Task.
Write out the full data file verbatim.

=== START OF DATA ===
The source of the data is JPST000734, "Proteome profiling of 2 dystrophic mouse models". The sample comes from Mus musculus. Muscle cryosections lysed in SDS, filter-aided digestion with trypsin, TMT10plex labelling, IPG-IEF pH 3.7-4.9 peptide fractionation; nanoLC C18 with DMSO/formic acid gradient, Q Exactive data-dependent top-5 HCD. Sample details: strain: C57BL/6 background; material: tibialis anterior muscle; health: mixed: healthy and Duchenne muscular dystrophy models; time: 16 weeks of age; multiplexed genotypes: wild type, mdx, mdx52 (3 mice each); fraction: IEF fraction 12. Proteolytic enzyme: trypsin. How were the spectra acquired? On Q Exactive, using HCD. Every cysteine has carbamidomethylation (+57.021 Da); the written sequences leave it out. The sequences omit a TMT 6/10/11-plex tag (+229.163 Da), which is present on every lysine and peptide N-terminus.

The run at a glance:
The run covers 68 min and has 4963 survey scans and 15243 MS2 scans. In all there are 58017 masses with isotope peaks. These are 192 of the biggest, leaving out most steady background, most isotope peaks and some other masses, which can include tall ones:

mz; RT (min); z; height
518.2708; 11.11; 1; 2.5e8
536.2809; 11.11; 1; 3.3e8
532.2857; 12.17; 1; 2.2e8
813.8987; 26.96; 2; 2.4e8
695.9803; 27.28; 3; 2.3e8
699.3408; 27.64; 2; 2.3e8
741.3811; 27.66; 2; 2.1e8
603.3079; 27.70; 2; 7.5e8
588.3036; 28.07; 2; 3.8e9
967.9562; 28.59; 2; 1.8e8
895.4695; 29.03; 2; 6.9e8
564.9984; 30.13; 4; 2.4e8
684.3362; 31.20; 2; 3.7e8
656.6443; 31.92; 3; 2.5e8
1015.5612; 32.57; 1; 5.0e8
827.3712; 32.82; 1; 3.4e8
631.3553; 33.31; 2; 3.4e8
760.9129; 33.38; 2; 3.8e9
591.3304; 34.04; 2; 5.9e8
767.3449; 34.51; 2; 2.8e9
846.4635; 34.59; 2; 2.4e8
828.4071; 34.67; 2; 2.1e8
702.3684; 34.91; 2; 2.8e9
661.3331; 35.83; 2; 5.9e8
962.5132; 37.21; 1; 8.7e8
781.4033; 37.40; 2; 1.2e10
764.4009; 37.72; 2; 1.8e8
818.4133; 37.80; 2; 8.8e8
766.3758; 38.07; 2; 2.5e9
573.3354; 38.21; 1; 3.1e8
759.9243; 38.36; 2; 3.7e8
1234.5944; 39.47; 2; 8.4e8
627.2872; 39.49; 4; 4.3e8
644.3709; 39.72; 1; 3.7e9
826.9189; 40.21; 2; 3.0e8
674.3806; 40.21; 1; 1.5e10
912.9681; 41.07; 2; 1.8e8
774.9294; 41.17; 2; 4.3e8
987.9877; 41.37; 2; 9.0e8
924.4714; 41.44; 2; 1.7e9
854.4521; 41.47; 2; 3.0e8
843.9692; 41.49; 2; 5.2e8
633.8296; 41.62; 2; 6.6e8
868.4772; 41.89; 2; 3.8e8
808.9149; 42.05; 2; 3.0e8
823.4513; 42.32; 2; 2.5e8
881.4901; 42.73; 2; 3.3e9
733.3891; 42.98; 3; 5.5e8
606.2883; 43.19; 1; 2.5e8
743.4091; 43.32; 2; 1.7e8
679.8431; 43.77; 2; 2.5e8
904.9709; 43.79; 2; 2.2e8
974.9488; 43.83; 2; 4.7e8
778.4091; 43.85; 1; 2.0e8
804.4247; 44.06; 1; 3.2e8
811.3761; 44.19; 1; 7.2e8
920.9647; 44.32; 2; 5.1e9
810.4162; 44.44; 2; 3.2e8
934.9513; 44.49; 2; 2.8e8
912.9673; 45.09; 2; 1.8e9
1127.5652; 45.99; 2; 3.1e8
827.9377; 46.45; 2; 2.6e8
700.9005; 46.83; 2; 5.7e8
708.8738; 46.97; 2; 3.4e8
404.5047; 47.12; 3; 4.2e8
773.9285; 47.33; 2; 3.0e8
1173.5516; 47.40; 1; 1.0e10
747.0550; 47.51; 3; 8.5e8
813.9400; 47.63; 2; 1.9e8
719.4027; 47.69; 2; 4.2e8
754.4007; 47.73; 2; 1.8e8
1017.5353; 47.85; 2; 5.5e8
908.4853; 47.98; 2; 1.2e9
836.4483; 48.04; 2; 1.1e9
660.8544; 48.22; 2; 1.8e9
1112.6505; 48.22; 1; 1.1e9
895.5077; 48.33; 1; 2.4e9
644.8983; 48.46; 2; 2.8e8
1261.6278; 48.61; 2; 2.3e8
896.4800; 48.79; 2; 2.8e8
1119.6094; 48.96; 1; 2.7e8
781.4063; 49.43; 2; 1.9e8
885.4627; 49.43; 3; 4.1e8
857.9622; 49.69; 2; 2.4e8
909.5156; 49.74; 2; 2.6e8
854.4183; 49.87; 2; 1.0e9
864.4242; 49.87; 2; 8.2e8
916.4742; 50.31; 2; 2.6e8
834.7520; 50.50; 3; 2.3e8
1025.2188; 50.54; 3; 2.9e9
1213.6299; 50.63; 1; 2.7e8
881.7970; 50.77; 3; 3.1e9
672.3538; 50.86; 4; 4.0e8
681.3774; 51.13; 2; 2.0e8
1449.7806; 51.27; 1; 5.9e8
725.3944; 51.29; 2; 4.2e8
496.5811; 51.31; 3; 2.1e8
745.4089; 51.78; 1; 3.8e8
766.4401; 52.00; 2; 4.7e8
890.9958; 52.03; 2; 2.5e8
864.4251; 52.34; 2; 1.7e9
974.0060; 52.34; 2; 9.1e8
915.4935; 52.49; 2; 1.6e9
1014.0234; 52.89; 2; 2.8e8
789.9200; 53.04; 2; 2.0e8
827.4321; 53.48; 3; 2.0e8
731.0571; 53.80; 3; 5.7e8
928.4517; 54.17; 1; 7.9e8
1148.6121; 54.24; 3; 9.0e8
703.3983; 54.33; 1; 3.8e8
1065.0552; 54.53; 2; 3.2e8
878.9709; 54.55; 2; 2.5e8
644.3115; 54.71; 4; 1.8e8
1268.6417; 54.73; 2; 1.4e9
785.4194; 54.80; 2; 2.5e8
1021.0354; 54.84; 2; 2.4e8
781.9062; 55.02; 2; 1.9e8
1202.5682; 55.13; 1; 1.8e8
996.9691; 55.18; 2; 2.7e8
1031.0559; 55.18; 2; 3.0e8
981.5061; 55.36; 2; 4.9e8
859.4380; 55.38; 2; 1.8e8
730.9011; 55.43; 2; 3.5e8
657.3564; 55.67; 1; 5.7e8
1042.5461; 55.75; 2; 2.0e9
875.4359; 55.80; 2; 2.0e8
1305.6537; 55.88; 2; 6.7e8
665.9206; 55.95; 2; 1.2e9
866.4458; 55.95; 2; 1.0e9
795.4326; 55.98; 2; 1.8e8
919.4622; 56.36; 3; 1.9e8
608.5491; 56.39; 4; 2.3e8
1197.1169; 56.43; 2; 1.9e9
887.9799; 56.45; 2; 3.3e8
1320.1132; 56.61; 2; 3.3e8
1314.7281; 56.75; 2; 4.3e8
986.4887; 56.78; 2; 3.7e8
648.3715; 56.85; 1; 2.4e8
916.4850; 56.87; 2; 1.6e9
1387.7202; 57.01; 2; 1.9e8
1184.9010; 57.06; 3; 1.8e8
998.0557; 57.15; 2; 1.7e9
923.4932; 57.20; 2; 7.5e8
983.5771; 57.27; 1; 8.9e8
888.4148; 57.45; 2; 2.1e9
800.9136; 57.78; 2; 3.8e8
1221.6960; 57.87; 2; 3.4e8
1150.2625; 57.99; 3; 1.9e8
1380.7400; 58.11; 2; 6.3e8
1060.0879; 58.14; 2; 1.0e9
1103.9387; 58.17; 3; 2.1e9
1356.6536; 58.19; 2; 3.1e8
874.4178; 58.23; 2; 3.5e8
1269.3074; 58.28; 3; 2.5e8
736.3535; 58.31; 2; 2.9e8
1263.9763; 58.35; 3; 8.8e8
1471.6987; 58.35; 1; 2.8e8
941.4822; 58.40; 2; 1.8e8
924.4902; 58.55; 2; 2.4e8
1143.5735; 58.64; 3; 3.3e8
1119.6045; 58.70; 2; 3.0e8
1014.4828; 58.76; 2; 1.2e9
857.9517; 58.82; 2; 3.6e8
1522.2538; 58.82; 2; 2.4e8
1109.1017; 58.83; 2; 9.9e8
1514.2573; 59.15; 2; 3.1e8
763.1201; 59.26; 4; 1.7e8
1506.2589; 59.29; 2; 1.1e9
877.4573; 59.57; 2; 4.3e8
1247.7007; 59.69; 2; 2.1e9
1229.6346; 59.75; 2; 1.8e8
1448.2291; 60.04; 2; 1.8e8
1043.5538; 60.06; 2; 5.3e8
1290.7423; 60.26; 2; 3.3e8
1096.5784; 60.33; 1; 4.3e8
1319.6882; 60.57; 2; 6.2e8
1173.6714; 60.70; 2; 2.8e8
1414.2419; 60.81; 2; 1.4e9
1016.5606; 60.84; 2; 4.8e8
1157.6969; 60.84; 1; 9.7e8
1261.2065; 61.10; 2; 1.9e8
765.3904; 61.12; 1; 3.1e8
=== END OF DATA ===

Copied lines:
The source of the data is JPST000734, "Proteome profiling of 2 dystrophic mouse models". The sample comes from Mus musculus. Muscle cryosections lysed in SDS, filter-aided digestion with trypsin, TMT10plex labelling, IPG-IEF pH 3.7-4.9 peptide fractionation; nanoLC C18 with DMSO/formic acid gradient, Q Exactive data-dependent top-5 HCD. Sample details: strain: C57BL/6 background; material: tibialis anterior muscle; health: mixed: healthy and Duchenne muscular dystrophy models; time: 16 weeks of age; multiplexed genotypes: wild type, mdx, mdx52 (3 mice each); fraction: IEF fraction 12. Proteolytic enzyme: trypsin. How were the spectra acquired? On Q Exactive, using HCD. Every cysteine has carbamidomethylation (+57.021 Da); the written sequences leave it out. The sequences omit a TMT 6/10/11-plex tag (+229.163 Da), which is present on every lysine and peptide N-terminus.

The run at a glance:
The run covers 68 min and has 4963 survey scans and 15243 MS2 scans. In all there are 58017 masses with isotope peaks. These are 192 of the biggest, leaving out most steady background, most isotope peaks and some other masses, which can include tall ones:

mz; RT (min); z; height
518.2708; 11.11; 1; 2.5e8
536.2809; 11.11; 1; 3.3e8
532.2857; 12.17; 1; 2.2e8
813.8987; 26.96; 2; 2.4e8
695.9803; 27.28; 3; 2.3e8
699.3408; 27.64; 2; 2.3e8
741.3811; 27.66; 2; 2.1e8
603.3079; 27.70; 2; 7.5e8
588.3036; 28.07; 2; 3.8e9
967.9562; 28.59; 2; 1.8e8
895.4695; 29.03; 2; 6.9e8
564.9984; 30.13; 4; 2.4e8
684.3362; 31.20; 2; 3.7e8
656.6443; 31.92; 3; 2.5e8
1015.5612; 32.57; 1; 5.0e8
827.3712; 32.82; 1; 3.4e8
631.3553; 33.31; 2; 3.4e8
760.9129; 33.38; 2; 3.8e9
591.3304; 34.04; 2; 5.9e8
767.3449; 34.51; 2; 2.8e9
846.4635; 34.59; 2; 2.4e8
828.4071; 34.67; 2; 2.1e8
702.3684; 34.91; 2; 2.8e9
661.3331; 35.83; 2; 5.9e8
962.5132; 37.21; 1; 8.7e8
781.4033; 37.40; 2; 1.2e10
764.4009; 37.72; 2; 1.8e8
818.4133; 37.80; 2; 8.8e8
766.3758; 38.07; 2; 2.5e9
573.3354; 38.21; 1; 3.1e8
759.9243; 38.36; 2; 3.7e8
1234.5944; 39.47; 2; 8.4e8
627.2872; 39.49; 4; 4.3e8
644.3709; 39.72; 1; 3.7e9
826.9189; 40.21; 2; 3.0e8
674.3806; 40.21; 1; 1.5e10
912.9681; 41.07; 2; 1.8e8
774.9294; 41.17; 2; 4.3e8
987.9877; 41.37; 2; 9.0e8
924.4714; 41.44; 2; 1.7e9
854.4521; 41.47; 2; 3.0e8
843.9692; 41.49; 2; 5.2e8
633.8296; 41.62; 2; 6.6e8
868.4772; 41.89; 2; 3.8e8
808.9149; 42.05; 2; 3.0e8
823.4513; 42.32; 2; 2.5e8
881.4901; 42.73; 2; 3.3e9
733.3891; 42.98; 3; 5.5e8
606.2883; 43.19; 1; 2.5e8
743.4091; 43.32; 2; 1.7e8
679.8431; 43.77; 2; 2.5e8
904.9709; 43.79; 2; 2.2e8
974.9488; 43.83; 2; 4.7e8
778.4091; 43.85; 1; 2.0e8
804.4247; 44.06; 1; 3.2e8
811.3761; 44.19; 1; 7.2e8
920.9647; 44.32; 2; 5.1e9
810.4162; 44.44; 2; 3.2e8
934.9513; 44.49; 2; 2.8e8
912.9673; 45.09; 2; 1.8e9
1127.5652; 45.99; 2; 3.1e8
827.9377; 46.45; 2; 2.6e8
700.9005; 46.83; 2; 5.7e8
708.8738; 46.97; 2; 3.4e8
404.5047; 47.12; 3; 4.2e8
773.9285; 47.33; 2; 3.0e8
1173.5516; 47.40; 1; 1.0e10
747.0550; 47.51; 3; 8.5e8
813.9400; 47.63; 2; 1.9e8
719.4027; 47.69; 2; 4.2e8
754.4007; 47.73; 2; 1.8e8
1017.5353; 47.85; 2; 5.5e8
908.4853; 47.98; 2; 1.2e9
836.4483; 48.04; 2; 1.1e9
660.8544; 48.22; 2; 1.8e9
1112.6505; 48.22; 1; 1.1e9
895.5077; 48.33; 1; 2.4e9
644.8983; 48.46; 2; 2.8e8
1261.6278; 48.61; 2; 2.3e8
896.4800; 48.79; 2; 2.8e8
1119.6094; 48.96; 1; 2.7e8
781.4063; 49.43; 2; 1.9e8
885.4627; 49.43; 3; 4.1e8
857.9622; 49.69; 2; 2.4e8
909.5156; 49.74; 2; 2.6e8
854.4183; 49.87; 2; 1.0e9
864.4242; 49.87; 2; 8.2e8
916.4742; 50.31; 2; 2.6e8
834.7520; 50.50; 3; 2.3e8
1025.2188; 50.54; 3; 2.9e9
1213.6299; 50.63; 1; 2.7e8
881.7970; 50.77; 3; 3.1e9
672.3538; 50.86; 4; 4.0e8
681.3774; 51.13; 2; 2.0e8
1449.7806; 51.27; 1; 5.9e8
725.3944; 51.29; 2; 4.2e8
496.5811; 51.31; 3; 2.1e8
745.4089; 51.78; 1; 3.8e8
766.4401; 52.00; 2; 4.7e8
890.9958; 52.03; 2; 2.5e8
864.4251; 52.34; 2; 1.7e9
974.0060; 52.34; 2; 9.1e8
915.4935; 52.49; 2; 1.6e9
1014.0234; 52.89; 2; 2.8e8
789.9200; 53.04; 2; 2.0e8
827.4321; 53.48; 3; 2.0e8
731.0571; 53.80; 3; 5.7e8
928.4517; 54.17; 1; 7.9e8
1148.6121; 54.24; 3; 9.0e8
703.3983; 54.33; 1; 3.8e8
1065.0552; 54.53; 2; 3.2e8
878.9709; 54.55; 2; 2.5e8
644.3115; 54.71; 4; 1.8e8
1268.6417; 54.73; 2; 1.4e9
785.4194; 54.80; 2; 2.5e8
1021.0354; 54.84; 2; 2.4e8
781.9062; 55.02; 2; 1.9e8
1202.5682; 55.13; 1; 1.8e8
996.9691; 55.18; 2; 2.7e8
1031.0559; 55.18; 2; 3.0e8
981.5061; 55.36; 2; 4.9e8
859.4380; 55.38; 2; 1.8e8
730.9011; 55.43; 2; 3.5e8
657.3564; 55.67; 1; 5.7e8
1042.5461; 55.75; 2; 2.0e9
875.4359; 55.80; 2; 2.0e8
1305.6537; 55.88; 2; 6.7e8
665.9206; 55.95; 2; 1.2e9
866.4458; 55.95; 2; 1.0e9
795.4326; 55.98; 2; 1.8e8
919.4622; 56.36; 3; 1.9e8
608.5491; 56.39; 4; 2.3e8
1197.1169; 56.43; 2; 1.9e9
887.9799; 56.45; 2; 3.3e8
1320.1132; 56.61; 2; 3.3e8
1314.7281; 56.75; 2; 4.3e8
986.4887; 56.78; 2; 3.7e8
648.3715; 56.85; 1; 2.4e8
916.4850; 56.87; 2; 1.6e9
1387.7202; 57.01; 2; 1.9e8
1184.9010; 57.06; 3; 1.8e8
998.0557; 57.15; 2; 1.7e9
923.4932; 57.20; 2; 7.5e8
983.5771; 57.27; 1; 8.9e8
888.4148; 57.45; 2; 2.1e9
800.9136; 57.78; 2; 3.8e8
1221.6960; 57.87; 2; 3.4e8
1150.2625; 57.99; 3; 1.9e8
1380.7400; 58.11; 2; 6.3e8
1060.0879; 58.14; 2; 1.0e9
1103.9387; 58.17; 3; 2.1e9
1356.6536; 58.19; 2; 3.1e8
874.4178; 58.23; 2; 3.5e8
1269.3074; 58.28; 3; 2.5e8
736.3535; 58.31; 2; 2.9e8
1263.9763; 58.35; 3; 8.8e8
1471.6987; 58.35; 1; 2.8e8
941.4822; 58.40; 2; 1.8e8
924.4902; 58.55; 2; 2.4e8
1143.5735; 58.64; 3; 3.3e8
1119.6045; 58.70; 2; 3.0e8
1014.4828; 58.76; 2; 1.2e9
857.9517; 58.82; 2; 3.6e8
1522.2538; 58.82; 2; 2.4e8
1109.1017; 58.83; 2; 9.9e8
1514.2573; 59.15; 2; 3.1e8
763.1201; 59.26; 4; 1.7e8
1506.2589; 59.29; 2; 1.1e9
877.4573; 59.57; 2; 4.3e8
1247.7007; 59.69; 2; 2.1e9
1229.6346; 59.75; 2; 1.8e8
1448.2291; 60.04; 2; 1.8e8
1043.5538; 60.06; 2; 5.3e8
1290.7423; 60.26; 2; 3.3e8
1096.5784; 60.33; 1; 4.3e8
1319.6882; 60.57; 2; 6.2e8
1173.6714; 60.70; 2; 2.8e8
1414.2419; 60.81; 2; 1.4e9
1016.5606; 60.84; 2; 4.8e8
1157.6969; 60.84; 1; 9.7e8
1261.2065; 61.10; 2; 1.9e8
765.3904; 61.12; 1; 3.1e8